I live in Southern Az., and have read that Nasturtiums like the sun, and poor soil and little water. In these messages I am reading they do not like sun so much? I have a new arbor and want climbing Nasturtiums for it, they will mostly be in hot sun, and the arbor is metal. I'm not sure if I'm in zone 8 either. Would appreciate any help on this, as I think I should plant soon.
It is certainly the received wisdom that nasturtiums like the conditions you describe. However, they grow rampantly and self sow in my vegetable garden with deep soil, lots of rain and many grey days. As noinwi said, to get lush foliage as well as flowers I believe they do need water.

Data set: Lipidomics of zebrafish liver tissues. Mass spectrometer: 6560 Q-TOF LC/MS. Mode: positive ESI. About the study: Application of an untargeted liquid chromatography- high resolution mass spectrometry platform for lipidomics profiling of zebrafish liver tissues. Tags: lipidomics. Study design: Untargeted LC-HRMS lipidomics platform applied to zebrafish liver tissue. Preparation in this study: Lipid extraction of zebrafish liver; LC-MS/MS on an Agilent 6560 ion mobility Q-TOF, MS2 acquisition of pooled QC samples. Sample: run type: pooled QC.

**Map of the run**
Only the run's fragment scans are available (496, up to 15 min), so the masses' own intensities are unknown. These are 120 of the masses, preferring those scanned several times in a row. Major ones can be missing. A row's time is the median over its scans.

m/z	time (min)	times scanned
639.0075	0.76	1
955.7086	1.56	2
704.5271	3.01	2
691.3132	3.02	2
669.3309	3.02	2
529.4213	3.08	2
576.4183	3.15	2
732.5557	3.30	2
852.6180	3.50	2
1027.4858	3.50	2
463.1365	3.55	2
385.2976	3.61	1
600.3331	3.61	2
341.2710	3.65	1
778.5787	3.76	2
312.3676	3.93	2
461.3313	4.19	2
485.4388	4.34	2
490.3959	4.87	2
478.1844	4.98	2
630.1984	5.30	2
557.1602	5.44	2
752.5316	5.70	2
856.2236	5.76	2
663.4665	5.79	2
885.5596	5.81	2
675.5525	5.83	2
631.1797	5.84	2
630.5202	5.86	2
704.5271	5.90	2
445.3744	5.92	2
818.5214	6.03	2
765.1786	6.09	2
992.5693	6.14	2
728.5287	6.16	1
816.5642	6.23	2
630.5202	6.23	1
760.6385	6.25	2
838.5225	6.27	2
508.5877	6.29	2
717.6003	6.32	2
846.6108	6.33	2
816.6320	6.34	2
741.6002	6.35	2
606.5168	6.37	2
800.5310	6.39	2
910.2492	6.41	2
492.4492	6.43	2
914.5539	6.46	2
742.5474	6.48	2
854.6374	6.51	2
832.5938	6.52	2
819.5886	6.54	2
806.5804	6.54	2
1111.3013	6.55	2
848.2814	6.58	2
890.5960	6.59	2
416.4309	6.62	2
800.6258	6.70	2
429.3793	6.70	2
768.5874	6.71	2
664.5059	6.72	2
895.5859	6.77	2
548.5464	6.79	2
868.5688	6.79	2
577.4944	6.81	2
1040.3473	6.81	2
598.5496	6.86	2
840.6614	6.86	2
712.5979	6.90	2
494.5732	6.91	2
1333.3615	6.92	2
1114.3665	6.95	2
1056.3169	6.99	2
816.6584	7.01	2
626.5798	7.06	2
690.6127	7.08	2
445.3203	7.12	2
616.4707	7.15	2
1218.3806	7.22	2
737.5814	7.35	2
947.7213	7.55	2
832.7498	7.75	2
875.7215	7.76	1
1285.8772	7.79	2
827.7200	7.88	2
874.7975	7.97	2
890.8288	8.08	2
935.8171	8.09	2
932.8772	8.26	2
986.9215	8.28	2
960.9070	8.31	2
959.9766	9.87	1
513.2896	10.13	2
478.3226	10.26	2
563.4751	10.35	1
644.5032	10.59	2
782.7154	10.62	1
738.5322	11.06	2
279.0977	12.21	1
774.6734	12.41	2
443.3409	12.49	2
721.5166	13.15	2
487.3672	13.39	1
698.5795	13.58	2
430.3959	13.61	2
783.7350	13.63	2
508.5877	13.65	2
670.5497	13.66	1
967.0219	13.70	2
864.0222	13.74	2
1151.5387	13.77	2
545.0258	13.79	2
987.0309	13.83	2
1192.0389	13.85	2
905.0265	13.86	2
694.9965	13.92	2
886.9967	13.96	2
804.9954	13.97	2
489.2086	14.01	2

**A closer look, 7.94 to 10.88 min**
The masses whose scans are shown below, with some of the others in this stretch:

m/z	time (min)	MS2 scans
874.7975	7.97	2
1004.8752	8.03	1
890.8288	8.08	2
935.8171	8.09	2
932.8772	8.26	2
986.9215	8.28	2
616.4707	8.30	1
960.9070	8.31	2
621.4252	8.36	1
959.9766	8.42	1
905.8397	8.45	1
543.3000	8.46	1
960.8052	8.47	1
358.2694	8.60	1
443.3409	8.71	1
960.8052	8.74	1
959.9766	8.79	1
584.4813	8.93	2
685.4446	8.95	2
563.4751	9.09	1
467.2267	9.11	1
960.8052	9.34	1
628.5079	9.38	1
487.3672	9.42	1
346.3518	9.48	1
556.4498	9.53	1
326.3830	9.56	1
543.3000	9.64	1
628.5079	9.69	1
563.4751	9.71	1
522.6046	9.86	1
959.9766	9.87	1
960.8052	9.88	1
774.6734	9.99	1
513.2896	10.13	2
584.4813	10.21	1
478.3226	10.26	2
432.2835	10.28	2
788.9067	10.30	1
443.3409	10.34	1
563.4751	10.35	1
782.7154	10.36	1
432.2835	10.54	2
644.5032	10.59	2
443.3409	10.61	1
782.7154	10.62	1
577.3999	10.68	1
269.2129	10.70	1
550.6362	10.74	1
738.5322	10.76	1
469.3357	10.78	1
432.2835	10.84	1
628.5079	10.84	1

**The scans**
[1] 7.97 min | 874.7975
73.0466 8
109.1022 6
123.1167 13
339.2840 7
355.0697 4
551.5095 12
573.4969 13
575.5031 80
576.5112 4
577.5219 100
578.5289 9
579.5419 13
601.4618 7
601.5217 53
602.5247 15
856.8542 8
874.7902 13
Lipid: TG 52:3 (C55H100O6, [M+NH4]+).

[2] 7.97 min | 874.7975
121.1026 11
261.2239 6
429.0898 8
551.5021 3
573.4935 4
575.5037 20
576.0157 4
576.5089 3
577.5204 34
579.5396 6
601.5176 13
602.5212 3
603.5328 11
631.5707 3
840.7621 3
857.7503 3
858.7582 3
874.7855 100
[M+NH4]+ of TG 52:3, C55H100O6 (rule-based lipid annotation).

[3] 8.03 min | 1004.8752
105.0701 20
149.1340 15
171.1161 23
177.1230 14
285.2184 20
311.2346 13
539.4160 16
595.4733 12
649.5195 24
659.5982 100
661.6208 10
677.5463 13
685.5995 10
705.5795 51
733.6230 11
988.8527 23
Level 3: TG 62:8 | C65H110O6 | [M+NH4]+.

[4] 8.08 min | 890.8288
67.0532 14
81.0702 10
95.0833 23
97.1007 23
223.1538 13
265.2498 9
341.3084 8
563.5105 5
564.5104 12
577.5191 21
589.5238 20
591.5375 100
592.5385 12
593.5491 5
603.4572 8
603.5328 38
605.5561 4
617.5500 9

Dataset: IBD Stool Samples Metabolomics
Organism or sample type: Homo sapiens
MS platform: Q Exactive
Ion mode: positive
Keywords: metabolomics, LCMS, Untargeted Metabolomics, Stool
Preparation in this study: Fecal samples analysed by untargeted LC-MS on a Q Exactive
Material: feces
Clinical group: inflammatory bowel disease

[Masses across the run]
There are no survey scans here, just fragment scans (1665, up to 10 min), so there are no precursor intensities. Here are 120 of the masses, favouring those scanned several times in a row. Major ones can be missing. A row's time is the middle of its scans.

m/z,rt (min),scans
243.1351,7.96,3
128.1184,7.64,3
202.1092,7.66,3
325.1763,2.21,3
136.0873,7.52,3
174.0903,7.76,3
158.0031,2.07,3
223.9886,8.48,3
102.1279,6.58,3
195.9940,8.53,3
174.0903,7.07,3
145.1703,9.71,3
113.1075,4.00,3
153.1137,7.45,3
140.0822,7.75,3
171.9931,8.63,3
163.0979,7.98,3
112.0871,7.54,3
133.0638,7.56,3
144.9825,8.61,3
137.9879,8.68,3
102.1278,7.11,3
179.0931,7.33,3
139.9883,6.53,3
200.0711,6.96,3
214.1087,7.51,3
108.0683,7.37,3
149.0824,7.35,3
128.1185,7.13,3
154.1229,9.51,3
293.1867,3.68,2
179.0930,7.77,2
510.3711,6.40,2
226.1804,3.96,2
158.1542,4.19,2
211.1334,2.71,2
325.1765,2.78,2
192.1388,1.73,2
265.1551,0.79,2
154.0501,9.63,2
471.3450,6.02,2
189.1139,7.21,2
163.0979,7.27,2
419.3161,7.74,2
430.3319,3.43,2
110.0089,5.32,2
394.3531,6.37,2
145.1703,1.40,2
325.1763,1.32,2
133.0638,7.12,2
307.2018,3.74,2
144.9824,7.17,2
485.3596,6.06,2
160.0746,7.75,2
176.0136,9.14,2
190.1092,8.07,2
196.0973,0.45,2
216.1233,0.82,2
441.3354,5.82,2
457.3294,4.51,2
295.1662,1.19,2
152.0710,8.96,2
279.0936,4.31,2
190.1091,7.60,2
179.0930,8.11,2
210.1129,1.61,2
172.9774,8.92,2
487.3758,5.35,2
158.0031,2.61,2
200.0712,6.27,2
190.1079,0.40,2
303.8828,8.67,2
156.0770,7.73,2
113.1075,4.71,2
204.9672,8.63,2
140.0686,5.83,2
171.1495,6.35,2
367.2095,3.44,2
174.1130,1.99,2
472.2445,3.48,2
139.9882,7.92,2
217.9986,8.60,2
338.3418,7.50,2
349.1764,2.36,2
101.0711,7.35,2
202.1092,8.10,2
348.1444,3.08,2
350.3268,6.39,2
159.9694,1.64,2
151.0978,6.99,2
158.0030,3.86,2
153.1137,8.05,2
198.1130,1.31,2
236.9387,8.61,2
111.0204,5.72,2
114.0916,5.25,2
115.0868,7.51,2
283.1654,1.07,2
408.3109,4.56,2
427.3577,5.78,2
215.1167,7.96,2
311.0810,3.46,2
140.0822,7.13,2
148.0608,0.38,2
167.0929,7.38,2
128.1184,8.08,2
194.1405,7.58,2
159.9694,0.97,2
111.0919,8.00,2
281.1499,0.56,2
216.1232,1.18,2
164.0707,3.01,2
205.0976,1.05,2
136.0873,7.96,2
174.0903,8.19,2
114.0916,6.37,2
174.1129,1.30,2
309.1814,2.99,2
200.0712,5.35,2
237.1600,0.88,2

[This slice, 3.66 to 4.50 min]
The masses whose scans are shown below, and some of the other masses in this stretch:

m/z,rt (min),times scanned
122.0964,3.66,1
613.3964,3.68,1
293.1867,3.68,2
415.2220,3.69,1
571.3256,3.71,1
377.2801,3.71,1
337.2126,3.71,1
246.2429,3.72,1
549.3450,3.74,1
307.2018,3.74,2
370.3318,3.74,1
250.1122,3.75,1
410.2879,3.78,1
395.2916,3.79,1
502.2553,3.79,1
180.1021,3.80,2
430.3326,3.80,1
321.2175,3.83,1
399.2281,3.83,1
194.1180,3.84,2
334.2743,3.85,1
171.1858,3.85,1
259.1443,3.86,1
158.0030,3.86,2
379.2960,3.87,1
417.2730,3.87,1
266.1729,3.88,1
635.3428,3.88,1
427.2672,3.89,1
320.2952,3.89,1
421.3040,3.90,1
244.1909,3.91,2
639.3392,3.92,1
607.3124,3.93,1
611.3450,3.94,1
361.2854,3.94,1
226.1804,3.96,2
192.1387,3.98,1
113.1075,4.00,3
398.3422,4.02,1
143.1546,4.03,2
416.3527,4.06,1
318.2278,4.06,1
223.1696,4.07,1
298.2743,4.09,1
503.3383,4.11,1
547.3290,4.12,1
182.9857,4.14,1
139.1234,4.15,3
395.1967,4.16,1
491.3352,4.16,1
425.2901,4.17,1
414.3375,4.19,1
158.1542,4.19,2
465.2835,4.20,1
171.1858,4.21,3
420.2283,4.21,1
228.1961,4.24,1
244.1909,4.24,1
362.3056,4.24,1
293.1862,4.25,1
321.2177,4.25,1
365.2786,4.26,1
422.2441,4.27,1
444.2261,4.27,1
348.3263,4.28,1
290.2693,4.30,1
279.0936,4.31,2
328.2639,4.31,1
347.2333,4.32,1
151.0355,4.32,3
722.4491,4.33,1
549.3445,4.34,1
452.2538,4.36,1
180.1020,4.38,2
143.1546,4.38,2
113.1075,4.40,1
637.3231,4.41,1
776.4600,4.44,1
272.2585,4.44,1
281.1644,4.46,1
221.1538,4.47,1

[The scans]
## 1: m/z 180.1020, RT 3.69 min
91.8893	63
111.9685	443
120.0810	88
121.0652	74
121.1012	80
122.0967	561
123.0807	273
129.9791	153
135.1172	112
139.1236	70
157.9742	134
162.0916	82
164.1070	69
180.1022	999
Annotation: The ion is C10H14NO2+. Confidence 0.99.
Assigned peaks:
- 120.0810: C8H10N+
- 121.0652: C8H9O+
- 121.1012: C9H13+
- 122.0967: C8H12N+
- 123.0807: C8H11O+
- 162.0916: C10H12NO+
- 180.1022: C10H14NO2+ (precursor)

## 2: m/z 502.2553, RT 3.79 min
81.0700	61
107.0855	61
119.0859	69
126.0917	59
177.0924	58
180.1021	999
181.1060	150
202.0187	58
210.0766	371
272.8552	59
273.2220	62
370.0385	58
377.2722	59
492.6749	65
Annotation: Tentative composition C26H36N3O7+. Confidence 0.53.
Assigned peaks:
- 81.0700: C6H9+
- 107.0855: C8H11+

I think you should start them immediately outdoors. My self sowers are already up over here. They will not actually climb without help. They grow long trailing stems which will scramble but may need directing and tying in. And they don't get much longer than 6 or so feet in my conditions so they may not reach the top of your arbour. Make sure you get a trailing traditional variety, not a bush one.
I love nasturtiums but the last two times I tried them the leaves were affected by some disease or fungus and looked ugly. Any idea what that could be or if it can be prevented?
Ah, nasturtiums, such cheery plants. I've direct sown them in the spring. They got the blazing afternoon sun but did fine. I have tried the Alaska mix and the Empress of India. This year I will try some different ones, St. Clement's and Vesuvius. Pick a few leaves and toss into your salad for a little peppery bite.
Put some of the flowers in that salad too. They taste different from the leaves. Add them at the last minute or they'll bruise.